The Corregador Nomads I was up against locked down a flank with an overclocked Tsyklon that was equipped with a Fuerebach. The O-Yoroi was pinned behind a building and I did not want to risk copping 2 explosive hits on a chunk of my army that size. So the Raiden plucked up his newly issued V: Courage and tried his luck. 2 shots each, same range mods and ballistic skill. The surprise shot modifier was the decider which opened the flank for the samurai to do samurai shit.


As for painting the Raiden, he has an open pose that makes painting him in one piece a breeze. All the colours used were the same as on this Keisotsu step by step.


Rollin’ Ronin


Gaijin see him rollin’, they hating.

And rightfully so, Yojimbo is both extremely dangerous and in-your-face Japanese. He takes some of the key strengths of the Japanese Sectorial Army line up, that is, blindingly fast bikes and close combat blenders, and jams them into one 21 point profile with Crazykoalas to boot. Throw in smoke and No Wound Incapacitation and it seems too good to be true. He is however very vulnerable to bullets.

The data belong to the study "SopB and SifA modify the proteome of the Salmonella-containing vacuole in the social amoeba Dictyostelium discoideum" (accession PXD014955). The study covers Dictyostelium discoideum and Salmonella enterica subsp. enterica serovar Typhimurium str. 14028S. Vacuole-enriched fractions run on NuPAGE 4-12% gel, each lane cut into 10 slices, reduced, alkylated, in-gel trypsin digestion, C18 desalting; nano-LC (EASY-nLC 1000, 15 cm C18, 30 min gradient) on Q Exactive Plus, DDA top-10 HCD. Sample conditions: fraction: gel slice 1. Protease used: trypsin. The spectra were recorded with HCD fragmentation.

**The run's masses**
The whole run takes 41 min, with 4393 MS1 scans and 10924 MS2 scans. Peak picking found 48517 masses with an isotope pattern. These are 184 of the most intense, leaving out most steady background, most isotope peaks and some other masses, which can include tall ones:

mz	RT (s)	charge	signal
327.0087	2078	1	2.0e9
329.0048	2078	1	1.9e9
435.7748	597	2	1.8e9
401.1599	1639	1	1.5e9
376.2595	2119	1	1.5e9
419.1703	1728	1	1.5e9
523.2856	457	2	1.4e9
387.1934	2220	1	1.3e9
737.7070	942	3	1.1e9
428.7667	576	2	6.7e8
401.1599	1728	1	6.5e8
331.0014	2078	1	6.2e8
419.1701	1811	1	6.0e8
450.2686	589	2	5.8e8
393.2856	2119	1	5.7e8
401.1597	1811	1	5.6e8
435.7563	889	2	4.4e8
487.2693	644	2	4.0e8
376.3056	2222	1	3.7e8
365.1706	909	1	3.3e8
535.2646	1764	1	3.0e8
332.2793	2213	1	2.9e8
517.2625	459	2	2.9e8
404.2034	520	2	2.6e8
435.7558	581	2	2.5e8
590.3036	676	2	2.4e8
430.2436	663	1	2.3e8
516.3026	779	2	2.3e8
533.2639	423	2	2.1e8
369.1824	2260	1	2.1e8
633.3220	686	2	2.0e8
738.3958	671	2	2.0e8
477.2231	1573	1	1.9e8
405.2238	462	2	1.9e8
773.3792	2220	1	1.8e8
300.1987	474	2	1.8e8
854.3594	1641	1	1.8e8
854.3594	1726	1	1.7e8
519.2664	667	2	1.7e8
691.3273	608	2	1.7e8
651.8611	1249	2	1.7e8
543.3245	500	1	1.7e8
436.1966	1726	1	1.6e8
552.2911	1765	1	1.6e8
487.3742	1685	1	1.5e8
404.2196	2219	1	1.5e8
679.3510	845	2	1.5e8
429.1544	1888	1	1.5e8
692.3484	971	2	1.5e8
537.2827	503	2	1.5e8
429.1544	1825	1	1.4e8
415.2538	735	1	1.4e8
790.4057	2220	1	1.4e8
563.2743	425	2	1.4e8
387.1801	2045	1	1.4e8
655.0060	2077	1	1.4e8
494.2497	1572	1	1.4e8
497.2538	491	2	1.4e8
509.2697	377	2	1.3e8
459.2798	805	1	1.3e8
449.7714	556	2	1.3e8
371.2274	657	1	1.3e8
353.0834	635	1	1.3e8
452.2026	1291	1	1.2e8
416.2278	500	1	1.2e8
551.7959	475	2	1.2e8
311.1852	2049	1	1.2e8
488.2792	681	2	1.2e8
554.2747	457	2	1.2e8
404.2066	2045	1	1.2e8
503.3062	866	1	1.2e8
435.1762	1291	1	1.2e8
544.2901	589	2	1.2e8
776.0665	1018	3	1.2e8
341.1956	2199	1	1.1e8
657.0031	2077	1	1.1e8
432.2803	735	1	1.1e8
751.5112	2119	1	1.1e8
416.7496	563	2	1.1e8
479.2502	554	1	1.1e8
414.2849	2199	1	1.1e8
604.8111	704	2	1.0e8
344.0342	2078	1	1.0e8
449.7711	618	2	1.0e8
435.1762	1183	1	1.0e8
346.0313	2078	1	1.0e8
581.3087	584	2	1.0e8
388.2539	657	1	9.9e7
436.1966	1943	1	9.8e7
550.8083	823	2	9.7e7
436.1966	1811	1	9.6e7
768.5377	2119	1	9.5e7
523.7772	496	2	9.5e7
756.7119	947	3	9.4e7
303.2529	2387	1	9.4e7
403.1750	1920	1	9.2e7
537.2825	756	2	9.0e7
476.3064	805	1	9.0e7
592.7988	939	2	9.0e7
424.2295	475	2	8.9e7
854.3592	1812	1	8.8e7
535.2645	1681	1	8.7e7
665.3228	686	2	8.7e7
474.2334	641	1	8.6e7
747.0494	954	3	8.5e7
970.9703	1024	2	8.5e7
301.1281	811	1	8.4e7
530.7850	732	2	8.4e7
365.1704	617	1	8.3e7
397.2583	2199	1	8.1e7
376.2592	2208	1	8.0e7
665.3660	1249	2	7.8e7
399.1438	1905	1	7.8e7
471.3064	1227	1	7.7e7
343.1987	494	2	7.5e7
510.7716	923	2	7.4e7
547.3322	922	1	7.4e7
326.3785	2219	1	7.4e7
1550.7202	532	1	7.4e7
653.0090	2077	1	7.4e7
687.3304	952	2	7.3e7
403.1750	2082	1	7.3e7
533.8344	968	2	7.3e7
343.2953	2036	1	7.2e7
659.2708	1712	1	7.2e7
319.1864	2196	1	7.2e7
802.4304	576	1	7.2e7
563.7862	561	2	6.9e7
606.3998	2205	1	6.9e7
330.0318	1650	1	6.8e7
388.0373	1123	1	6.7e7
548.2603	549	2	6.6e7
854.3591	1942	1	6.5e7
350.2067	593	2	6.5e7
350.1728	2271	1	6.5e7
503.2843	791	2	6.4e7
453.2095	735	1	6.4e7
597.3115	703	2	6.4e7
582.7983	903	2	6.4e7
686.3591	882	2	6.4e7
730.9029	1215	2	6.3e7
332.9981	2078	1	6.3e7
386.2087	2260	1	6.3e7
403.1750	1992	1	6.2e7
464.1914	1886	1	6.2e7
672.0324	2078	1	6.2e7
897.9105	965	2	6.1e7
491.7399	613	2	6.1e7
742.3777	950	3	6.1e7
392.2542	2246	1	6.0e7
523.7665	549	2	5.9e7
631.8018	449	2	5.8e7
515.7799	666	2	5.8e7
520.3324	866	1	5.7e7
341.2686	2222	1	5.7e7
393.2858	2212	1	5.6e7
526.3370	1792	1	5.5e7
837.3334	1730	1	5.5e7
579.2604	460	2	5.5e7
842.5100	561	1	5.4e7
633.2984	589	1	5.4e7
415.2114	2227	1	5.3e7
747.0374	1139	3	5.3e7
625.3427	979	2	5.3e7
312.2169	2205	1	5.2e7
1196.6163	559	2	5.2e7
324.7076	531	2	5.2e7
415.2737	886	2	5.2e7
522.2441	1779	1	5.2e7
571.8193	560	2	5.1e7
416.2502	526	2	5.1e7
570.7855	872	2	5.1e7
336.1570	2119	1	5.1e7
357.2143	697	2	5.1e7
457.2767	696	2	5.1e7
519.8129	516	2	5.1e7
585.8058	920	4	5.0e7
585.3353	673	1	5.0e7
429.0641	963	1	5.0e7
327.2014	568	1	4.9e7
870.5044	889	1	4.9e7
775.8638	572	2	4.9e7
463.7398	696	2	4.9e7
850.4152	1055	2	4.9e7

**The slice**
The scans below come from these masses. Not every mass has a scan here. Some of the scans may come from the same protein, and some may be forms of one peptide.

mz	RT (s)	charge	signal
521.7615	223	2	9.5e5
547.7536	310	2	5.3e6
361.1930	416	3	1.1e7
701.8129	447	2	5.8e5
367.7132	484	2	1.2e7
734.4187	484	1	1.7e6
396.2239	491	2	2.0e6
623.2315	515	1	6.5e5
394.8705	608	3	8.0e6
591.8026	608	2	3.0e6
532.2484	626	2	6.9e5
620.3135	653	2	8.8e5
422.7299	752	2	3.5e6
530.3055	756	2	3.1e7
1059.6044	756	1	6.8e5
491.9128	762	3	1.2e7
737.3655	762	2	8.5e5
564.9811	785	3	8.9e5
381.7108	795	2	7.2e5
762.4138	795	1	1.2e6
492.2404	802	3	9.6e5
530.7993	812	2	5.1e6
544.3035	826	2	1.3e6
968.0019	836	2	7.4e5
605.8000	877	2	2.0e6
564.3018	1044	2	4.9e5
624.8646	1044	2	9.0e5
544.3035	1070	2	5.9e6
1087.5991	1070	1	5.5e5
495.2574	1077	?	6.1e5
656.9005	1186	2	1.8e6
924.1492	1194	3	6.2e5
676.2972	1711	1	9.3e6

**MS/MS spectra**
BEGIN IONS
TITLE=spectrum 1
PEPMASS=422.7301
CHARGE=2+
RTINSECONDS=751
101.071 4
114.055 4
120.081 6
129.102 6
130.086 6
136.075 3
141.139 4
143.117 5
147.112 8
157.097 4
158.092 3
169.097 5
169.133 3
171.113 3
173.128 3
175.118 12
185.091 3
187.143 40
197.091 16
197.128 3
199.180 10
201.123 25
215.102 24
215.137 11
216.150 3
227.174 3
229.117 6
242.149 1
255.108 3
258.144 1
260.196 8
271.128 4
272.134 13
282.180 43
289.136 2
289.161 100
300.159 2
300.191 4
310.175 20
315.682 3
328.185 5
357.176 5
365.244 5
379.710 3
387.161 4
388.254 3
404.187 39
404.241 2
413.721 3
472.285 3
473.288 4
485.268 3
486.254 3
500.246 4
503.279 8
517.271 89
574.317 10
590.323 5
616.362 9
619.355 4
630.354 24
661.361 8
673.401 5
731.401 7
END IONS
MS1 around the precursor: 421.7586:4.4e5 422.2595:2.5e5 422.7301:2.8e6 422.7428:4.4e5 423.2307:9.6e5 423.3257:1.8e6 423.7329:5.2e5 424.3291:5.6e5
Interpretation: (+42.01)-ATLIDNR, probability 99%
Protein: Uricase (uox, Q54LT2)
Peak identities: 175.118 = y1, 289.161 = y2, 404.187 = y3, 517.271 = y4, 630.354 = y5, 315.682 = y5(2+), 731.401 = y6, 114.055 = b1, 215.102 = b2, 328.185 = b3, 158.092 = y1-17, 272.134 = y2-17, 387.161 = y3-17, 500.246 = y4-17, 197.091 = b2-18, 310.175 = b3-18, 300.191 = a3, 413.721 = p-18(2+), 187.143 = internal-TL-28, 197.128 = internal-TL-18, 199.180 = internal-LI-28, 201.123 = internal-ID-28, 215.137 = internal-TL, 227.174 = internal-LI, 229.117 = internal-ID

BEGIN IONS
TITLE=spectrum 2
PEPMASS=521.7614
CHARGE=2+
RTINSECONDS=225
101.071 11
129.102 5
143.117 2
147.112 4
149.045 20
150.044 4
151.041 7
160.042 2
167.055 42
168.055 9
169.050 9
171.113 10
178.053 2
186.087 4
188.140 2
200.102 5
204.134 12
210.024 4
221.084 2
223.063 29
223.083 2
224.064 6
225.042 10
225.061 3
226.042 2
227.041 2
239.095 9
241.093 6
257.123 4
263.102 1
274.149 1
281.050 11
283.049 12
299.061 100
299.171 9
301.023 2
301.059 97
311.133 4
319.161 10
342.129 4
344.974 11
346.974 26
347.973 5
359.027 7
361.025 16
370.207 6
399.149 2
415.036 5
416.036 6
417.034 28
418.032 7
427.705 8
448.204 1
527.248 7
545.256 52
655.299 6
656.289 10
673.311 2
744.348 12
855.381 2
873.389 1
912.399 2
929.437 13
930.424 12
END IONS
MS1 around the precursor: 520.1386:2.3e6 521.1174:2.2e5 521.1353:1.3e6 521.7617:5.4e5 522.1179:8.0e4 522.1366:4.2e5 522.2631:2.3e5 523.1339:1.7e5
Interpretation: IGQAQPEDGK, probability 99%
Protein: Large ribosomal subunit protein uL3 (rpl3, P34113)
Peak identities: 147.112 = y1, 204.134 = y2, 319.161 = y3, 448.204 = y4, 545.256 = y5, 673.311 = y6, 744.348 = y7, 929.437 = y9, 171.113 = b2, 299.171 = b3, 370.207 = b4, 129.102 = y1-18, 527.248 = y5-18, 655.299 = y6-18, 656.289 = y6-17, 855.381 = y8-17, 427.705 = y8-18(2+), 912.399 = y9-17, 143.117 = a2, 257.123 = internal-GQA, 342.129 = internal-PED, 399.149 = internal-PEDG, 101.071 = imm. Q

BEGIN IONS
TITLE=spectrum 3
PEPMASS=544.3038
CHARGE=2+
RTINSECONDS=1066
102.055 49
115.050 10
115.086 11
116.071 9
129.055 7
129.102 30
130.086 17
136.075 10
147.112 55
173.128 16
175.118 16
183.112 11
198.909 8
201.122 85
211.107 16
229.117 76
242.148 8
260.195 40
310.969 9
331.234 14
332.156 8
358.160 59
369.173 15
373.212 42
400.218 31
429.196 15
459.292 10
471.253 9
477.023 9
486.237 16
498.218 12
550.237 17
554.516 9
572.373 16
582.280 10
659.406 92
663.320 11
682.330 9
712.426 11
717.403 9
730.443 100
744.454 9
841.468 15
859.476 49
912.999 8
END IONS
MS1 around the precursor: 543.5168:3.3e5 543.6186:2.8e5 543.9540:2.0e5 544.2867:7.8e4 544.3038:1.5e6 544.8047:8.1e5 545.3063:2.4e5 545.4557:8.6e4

He was also quite comfortable to paint. I painted the mounted version fully assembled, which is always a huge plus to morale. I had to really jam the brush in here and there to get underneath the seat but other than that I found nothing inaccessible. The standing version also has a nice open pose that is very conducive to painting. I can’t say I painted him in one piece, although I tried to. In the poor light of my flat, I ended up dropping him not once but four times during the process of painting, each time taking a bit with him. Luckily he made a full recovery, thanks to a pair of ratcheted surgical forceps my brother gave me, which I used to straighten the pretzel formerly known as his scabbard.